Global Loss of Freshwater and Salination of SeaGaspar Banfalvi*
Department of Biotechnology and Microbiology, University of Debrecen, Debrecen 4010, Hungary
- *Corresponding Author:
- Gaspar Banfalvi
Department of Biotechnology and Microbiology
University of Debrecen Egyetem Square, Debrecen 4010, Hungary
E-Mail: [email protected]
Received date: March 21, 2017; Accepted date: April 10, 2017; Published date: April 17, 2017
Citation: Banfalvi G (2017) Global Loss of Freshwater and Salination of Sea. J Marine Sci Res Dev 7:224. doi: 10.4172/2155-9910.1000224
Copyright: © 2017 Banfalvi G. This is an open-access article distributed under the terms of the Creative Commons Attribution License, which permits unrestricted use, distribution, and reproduction in any medium, provided the original author and source are credited.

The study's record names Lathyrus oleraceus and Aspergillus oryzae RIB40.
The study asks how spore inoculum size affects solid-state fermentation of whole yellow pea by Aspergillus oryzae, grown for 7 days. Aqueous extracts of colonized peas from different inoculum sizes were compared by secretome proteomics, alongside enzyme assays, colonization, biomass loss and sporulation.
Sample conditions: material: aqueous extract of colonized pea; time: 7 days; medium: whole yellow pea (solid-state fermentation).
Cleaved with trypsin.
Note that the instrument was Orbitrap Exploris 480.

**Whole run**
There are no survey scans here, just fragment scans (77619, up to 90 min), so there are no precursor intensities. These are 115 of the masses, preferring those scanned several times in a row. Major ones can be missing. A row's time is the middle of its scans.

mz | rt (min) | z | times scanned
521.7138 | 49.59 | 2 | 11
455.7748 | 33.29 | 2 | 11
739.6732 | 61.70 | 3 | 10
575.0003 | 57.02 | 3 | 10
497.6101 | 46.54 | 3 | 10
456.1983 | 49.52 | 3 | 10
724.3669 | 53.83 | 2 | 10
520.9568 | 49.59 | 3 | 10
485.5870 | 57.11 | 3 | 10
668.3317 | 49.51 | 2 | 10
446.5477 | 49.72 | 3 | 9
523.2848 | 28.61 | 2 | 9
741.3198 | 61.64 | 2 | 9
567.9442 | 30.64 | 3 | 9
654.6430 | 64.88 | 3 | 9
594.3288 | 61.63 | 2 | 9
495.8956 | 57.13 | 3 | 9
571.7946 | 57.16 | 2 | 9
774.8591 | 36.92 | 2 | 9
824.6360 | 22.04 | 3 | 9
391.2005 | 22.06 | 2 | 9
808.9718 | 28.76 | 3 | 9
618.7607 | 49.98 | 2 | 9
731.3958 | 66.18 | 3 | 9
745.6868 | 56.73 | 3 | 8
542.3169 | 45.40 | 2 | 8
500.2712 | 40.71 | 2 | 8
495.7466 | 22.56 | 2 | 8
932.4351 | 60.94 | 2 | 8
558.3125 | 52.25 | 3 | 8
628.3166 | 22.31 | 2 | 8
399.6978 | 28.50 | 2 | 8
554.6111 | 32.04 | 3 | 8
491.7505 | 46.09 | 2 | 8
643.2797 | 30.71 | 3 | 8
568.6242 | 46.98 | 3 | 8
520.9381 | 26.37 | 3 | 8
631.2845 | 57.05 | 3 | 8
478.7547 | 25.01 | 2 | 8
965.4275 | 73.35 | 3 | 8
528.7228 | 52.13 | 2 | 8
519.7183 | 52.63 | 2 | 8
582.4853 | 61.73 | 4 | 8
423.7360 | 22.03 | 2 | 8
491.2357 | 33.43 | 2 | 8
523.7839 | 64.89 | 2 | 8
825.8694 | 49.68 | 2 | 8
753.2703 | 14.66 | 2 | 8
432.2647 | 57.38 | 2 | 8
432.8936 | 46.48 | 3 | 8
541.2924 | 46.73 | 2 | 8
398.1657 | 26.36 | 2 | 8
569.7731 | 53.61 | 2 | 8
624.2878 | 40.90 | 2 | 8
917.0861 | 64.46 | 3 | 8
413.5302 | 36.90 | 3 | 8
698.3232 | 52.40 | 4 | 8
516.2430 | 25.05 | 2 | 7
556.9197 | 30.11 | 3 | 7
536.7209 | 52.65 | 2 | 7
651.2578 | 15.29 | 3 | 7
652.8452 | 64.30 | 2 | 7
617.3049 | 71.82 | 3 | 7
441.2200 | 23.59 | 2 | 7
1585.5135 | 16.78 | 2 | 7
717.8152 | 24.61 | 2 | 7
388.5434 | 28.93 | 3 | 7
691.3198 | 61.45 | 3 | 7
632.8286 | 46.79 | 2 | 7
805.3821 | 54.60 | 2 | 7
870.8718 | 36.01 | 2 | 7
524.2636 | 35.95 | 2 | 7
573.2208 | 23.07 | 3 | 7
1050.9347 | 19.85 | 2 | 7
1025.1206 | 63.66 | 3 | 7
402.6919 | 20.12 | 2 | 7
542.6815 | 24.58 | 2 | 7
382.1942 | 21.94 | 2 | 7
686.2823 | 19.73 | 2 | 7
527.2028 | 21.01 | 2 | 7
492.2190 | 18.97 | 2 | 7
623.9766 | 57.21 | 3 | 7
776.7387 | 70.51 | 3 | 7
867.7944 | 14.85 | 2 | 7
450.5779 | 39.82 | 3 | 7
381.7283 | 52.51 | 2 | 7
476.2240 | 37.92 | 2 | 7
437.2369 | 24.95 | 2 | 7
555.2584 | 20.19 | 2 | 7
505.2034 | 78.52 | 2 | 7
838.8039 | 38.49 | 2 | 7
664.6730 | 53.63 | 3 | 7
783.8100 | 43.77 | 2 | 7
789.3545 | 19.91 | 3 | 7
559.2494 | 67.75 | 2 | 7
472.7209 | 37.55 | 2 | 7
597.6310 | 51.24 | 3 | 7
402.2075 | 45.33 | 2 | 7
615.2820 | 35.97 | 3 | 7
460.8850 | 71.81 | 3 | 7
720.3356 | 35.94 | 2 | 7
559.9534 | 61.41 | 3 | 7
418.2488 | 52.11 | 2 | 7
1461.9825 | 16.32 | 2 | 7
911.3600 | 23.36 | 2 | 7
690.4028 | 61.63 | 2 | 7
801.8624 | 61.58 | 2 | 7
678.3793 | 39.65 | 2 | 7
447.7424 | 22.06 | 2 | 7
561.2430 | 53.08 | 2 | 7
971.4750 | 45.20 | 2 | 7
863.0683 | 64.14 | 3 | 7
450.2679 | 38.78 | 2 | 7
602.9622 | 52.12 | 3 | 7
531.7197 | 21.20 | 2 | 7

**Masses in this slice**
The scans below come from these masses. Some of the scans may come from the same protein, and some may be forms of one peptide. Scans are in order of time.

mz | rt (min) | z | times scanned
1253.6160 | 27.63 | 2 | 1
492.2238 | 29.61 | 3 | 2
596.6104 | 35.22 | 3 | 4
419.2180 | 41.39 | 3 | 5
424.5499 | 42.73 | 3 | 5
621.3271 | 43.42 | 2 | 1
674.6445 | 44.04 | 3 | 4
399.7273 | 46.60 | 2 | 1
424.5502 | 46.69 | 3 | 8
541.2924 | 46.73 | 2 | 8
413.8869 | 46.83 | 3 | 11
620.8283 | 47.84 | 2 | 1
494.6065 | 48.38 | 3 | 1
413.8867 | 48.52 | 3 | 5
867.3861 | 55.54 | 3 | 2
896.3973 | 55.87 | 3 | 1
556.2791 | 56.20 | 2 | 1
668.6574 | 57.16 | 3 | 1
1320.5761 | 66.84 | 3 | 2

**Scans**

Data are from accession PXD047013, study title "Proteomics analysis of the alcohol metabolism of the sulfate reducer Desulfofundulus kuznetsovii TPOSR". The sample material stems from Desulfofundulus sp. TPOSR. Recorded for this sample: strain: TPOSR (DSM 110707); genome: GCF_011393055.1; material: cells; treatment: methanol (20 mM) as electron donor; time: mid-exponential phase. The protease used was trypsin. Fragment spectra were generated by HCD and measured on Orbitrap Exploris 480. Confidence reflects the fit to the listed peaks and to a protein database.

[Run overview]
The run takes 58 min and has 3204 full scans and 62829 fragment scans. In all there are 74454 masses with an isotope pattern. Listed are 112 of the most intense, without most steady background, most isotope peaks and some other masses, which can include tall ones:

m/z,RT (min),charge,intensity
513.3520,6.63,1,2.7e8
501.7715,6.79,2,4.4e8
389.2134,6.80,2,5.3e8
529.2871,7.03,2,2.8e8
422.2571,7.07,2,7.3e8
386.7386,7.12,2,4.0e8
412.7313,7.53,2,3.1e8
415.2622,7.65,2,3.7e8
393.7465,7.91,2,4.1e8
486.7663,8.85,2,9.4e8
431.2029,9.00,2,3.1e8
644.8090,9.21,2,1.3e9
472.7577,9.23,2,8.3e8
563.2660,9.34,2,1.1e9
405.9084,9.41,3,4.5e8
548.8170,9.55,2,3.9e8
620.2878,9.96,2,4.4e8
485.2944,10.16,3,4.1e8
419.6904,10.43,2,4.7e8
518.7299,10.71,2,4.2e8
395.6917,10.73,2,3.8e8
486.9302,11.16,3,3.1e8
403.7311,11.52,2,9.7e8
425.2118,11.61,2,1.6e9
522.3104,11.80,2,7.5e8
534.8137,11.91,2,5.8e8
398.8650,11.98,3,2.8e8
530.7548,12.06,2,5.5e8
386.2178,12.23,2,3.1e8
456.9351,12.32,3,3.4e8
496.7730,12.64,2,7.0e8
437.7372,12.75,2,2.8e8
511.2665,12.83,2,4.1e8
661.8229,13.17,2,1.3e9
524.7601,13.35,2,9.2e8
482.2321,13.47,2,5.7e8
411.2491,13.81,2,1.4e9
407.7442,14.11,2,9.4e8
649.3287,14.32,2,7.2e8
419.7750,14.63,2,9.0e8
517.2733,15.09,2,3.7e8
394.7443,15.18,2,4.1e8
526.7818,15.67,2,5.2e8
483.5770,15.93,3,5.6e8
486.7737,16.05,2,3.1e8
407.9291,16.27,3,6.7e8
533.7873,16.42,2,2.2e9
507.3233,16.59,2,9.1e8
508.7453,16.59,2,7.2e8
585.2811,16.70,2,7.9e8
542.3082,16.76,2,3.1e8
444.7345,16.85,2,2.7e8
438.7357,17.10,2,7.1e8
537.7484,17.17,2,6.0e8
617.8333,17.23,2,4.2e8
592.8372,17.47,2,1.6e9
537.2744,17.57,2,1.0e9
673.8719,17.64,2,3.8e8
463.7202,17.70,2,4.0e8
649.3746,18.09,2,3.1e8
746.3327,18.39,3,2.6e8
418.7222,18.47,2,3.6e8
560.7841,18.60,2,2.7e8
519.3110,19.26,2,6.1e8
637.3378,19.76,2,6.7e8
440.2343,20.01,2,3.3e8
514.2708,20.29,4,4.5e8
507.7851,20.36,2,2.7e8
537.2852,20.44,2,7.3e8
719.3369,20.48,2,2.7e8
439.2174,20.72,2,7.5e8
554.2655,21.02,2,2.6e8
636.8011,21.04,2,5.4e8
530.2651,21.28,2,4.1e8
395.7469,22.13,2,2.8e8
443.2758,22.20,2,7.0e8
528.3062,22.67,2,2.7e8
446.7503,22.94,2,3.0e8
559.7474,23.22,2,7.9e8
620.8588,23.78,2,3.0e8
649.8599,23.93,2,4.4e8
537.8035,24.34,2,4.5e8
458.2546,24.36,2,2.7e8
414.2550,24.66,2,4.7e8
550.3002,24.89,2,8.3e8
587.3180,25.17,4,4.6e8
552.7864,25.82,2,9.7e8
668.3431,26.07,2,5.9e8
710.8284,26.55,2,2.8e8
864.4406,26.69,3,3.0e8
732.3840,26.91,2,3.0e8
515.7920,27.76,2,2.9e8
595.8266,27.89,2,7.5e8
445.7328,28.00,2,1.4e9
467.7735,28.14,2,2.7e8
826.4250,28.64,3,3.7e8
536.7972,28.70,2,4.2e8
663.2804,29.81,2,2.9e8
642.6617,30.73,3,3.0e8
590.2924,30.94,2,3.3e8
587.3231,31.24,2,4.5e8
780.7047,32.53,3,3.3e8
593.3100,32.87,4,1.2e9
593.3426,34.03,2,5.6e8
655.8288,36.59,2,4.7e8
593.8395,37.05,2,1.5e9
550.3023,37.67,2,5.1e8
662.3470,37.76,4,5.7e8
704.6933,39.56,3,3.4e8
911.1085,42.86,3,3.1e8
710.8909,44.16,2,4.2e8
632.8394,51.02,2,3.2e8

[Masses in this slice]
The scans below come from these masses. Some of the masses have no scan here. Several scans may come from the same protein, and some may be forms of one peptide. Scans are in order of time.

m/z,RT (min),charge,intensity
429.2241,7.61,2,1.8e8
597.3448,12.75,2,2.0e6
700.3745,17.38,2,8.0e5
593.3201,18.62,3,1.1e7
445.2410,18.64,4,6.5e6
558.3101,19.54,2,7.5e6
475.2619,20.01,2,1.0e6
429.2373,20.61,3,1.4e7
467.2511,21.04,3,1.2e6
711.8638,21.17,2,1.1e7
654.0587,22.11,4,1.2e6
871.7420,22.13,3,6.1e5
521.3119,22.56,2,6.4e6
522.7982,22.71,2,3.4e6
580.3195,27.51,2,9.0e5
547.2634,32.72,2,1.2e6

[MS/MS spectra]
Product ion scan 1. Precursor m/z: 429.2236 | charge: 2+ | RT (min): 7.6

The sea level has continuously fluctuated over geologic time. The best evidence for eustatic sea level changes was provided by geologists who studied the shifts of shorelines and recoveries resulting in sedimentary deposits also referred to as sequence stratification. Continuing global warming raised the question whether or not the melting of the glacial ice and snow reserves could result in earlier high sea levels. To answer the question the sea levels were turned to volumetric data. This was achieved by calculations i) using the radii of Earth, with and without the geometric radius of the geoid Earth, ii) selecting among data for an average sea depth, iii) comparing the volumetric values of best fitting values. Upon reliable data within 0.5% deviation were obtained, linear correlation was found between the volumes of sea that would be needed to achieve different sea levels. The calibration curve revealed that 80% (20 ÃÂ 106 km3) melting of the available fresh water reserves of polar glaciers, ice sheets and permanent snow (100%, ~25 ÃÂ 106 km3) would cause about 50 m sea level rise. These calculations prove that earlier high (200-300 m) sea level elevations will never be obtained due to the global loss of water to the outer space. In connection with the water deficiency, the osmotic gap between the osmotic concentration of land vertebrates (0.3 Osm) and that of sea (1.09 Osm) is reflecting the salination of ocean. Salinty changes were distinguished as short term dilution periods and a long-term salination process. Long-term salination contributed by human pollution of sea and fresh water will seriously impact future life on Earth.